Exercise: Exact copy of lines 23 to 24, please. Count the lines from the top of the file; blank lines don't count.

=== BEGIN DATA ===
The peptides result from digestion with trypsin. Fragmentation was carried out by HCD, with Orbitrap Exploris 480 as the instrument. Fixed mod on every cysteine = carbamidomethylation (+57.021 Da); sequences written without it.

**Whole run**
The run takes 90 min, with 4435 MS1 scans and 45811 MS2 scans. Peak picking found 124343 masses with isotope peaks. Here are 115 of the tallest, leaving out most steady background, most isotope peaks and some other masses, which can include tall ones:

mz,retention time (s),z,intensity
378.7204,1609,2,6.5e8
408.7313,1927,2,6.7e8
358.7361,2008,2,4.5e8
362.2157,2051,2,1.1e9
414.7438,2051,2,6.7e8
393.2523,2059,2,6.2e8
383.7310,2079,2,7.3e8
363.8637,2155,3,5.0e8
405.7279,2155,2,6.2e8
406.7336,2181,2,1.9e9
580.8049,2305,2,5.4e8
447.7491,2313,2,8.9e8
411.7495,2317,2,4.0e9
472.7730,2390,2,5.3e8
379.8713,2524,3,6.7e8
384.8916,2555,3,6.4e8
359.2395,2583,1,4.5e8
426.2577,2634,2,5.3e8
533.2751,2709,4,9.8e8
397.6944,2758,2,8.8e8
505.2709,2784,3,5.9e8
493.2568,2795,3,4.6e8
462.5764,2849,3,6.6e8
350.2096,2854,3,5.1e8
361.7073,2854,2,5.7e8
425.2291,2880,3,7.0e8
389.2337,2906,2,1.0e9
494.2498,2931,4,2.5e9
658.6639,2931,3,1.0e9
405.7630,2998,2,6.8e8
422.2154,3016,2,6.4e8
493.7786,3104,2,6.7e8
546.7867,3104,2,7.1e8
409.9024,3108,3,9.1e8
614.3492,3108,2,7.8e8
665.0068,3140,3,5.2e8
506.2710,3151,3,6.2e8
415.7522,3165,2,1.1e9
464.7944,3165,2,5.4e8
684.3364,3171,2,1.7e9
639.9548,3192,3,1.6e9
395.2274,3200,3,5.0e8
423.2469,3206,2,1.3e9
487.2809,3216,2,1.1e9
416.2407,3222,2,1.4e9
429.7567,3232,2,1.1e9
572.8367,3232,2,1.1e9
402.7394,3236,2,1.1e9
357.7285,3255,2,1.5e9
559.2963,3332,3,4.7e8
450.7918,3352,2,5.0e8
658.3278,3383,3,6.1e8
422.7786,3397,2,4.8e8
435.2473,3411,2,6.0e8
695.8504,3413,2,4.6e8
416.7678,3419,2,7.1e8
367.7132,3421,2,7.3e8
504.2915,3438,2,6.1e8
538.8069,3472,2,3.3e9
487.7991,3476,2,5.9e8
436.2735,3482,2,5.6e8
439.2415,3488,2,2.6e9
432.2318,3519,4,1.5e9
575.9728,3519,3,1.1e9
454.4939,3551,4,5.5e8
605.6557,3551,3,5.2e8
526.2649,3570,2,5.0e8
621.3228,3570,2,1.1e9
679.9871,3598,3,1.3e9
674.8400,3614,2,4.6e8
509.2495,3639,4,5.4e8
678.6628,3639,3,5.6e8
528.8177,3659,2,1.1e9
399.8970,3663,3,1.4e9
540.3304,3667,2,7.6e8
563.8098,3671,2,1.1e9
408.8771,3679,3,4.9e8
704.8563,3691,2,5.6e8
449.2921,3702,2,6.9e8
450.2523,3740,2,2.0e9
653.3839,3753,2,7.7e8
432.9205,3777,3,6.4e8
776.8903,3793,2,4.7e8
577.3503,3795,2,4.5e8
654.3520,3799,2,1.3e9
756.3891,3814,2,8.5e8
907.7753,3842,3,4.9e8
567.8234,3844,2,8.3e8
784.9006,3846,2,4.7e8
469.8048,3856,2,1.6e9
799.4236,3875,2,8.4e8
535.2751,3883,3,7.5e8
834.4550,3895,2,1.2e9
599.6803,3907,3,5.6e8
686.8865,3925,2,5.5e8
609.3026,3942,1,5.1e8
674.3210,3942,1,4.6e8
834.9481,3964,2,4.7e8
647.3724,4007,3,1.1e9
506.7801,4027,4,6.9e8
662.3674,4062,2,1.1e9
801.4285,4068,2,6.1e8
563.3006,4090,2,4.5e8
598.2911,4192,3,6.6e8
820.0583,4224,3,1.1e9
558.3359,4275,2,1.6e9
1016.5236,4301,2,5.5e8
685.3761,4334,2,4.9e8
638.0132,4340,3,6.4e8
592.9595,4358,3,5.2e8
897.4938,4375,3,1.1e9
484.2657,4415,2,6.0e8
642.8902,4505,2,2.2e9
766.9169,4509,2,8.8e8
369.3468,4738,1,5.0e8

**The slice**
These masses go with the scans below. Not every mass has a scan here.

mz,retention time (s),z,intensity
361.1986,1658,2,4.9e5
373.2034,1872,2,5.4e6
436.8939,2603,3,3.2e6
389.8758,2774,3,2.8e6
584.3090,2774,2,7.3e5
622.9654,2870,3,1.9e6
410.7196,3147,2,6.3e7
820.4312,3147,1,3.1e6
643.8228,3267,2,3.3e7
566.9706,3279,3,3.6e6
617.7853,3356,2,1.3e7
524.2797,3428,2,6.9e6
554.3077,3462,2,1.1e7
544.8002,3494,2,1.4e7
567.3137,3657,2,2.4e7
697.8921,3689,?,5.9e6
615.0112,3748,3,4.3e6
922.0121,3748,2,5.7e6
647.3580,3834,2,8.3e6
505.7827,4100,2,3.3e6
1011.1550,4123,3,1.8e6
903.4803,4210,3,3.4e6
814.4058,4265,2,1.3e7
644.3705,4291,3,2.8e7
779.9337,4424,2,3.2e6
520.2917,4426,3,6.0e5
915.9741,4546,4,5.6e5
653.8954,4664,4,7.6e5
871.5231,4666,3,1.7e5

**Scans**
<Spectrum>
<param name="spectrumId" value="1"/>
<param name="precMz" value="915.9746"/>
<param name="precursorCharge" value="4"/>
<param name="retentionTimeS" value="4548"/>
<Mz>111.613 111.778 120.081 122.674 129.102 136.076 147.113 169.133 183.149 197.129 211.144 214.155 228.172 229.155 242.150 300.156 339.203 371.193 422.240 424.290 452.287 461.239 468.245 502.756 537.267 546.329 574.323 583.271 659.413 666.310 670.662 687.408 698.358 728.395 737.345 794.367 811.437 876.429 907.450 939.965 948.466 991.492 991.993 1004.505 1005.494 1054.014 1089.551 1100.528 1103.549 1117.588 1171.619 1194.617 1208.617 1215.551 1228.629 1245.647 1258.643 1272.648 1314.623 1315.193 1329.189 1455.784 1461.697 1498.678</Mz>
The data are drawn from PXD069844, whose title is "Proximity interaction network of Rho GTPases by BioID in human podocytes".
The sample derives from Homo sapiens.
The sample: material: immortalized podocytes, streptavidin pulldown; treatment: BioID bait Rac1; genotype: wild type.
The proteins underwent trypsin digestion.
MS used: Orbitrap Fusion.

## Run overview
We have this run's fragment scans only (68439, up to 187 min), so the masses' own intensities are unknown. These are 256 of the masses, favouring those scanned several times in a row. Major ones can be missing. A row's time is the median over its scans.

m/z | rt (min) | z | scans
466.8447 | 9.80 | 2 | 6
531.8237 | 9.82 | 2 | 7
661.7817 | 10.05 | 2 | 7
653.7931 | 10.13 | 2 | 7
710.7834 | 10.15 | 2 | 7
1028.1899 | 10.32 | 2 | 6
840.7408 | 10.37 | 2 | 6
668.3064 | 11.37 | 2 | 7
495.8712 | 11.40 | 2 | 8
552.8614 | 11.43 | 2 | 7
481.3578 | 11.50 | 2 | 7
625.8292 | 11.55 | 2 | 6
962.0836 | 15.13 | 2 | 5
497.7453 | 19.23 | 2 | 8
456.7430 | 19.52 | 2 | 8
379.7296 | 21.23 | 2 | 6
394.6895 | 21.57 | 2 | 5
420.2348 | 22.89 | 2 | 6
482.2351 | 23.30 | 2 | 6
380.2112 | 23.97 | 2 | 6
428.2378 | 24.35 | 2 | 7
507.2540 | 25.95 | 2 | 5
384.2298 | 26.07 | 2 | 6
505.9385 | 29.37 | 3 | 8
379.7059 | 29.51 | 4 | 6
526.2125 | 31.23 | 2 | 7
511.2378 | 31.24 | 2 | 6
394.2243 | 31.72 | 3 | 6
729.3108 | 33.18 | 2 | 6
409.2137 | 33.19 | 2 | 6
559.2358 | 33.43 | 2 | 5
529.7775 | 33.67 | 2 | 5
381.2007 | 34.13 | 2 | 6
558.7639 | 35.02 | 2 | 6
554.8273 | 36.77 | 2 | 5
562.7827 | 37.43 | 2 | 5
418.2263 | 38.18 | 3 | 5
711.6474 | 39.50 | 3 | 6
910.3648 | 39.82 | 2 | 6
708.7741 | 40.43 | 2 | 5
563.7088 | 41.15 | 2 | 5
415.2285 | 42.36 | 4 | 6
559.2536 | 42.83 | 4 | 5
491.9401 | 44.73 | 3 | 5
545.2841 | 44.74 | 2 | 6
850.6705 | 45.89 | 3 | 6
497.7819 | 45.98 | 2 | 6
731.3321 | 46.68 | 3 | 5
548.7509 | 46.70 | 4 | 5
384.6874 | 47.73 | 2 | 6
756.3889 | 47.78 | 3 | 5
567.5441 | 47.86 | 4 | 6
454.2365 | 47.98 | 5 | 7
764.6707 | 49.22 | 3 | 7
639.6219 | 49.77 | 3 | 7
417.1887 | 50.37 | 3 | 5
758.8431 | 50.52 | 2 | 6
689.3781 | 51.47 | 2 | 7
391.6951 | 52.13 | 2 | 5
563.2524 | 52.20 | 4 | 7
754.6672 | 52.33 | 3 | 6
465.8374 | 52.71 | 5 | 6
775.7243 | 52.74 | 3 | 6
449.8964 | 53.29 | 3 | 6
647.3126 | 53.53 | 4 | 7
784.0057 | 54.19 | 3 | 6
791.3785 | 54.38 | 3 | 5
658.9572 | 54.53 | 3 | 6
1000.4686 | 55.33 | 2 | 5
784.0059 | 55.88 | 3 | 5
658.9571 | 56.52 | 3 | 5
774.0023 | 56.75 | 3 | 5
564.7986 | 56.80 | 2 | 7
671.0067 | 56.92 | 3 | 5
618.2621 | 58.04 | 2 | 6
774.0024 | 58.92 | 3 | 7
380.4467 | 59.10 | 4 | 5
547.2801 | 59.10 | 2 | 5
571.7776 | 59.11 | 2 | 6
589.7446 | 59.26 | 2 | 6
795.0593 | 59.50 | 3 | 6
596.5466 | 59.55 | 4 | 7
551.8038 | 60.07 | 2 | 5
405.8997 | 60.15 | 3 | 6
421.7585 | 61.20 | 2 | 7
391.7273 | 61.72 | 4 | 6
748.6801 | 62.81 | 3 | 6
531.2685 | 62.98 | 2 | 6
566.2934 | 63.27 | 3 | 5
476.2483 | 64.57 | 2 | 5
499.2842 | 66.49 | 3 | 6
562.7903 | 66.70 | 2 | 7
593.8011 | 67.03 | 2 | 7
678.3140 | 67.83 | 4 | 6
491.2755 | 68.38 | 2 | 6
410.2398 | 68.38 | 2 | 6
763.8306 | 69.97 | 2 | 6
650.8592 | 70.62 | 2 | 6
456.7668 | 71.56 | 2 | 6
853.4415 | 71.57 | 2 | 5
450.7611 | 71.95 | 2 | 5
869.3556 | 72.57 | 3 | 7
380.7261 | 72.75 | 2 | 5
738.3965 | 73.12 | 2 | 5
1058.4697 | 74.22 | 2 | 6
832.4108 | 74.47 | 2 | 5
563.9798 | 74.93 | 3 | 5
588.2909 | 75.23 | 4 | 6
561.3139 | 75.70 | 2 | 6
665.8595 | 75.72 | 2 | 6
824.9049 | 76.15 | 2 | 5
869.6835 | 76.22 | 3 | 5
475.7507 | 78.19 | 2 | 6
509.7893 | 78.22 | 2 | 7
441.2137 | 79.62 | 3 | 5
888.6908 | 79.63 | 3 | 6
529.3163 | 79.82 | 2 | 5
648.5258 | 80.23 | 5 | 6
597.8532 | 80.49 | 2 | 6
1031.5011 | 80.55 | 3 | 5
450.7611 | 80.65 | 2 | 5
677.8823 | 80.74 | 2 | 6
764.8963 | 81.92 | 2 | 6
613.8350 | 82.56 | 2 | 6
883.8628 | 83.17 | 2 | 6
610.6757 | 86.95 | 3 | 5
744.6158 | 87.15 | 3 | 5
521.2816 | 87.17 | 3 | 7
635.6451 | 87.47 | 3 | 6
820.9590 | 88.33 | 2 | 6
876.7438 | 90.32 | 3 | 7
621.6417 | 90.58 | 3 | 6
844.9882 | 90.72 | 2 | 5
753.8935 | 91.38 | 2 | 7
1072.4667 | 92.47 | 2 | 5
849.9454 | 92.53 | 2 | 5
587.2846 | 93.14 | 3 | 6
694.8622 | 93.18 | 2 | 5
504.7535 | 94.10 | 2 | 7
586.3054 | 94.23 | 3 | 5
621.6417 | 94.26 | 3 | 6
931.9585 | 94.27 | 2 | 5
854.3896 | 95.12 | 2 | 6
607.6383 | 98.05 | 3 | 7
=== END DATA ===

533.2751,2709,4,9.8e8
397.6944,2758,2,8.8e8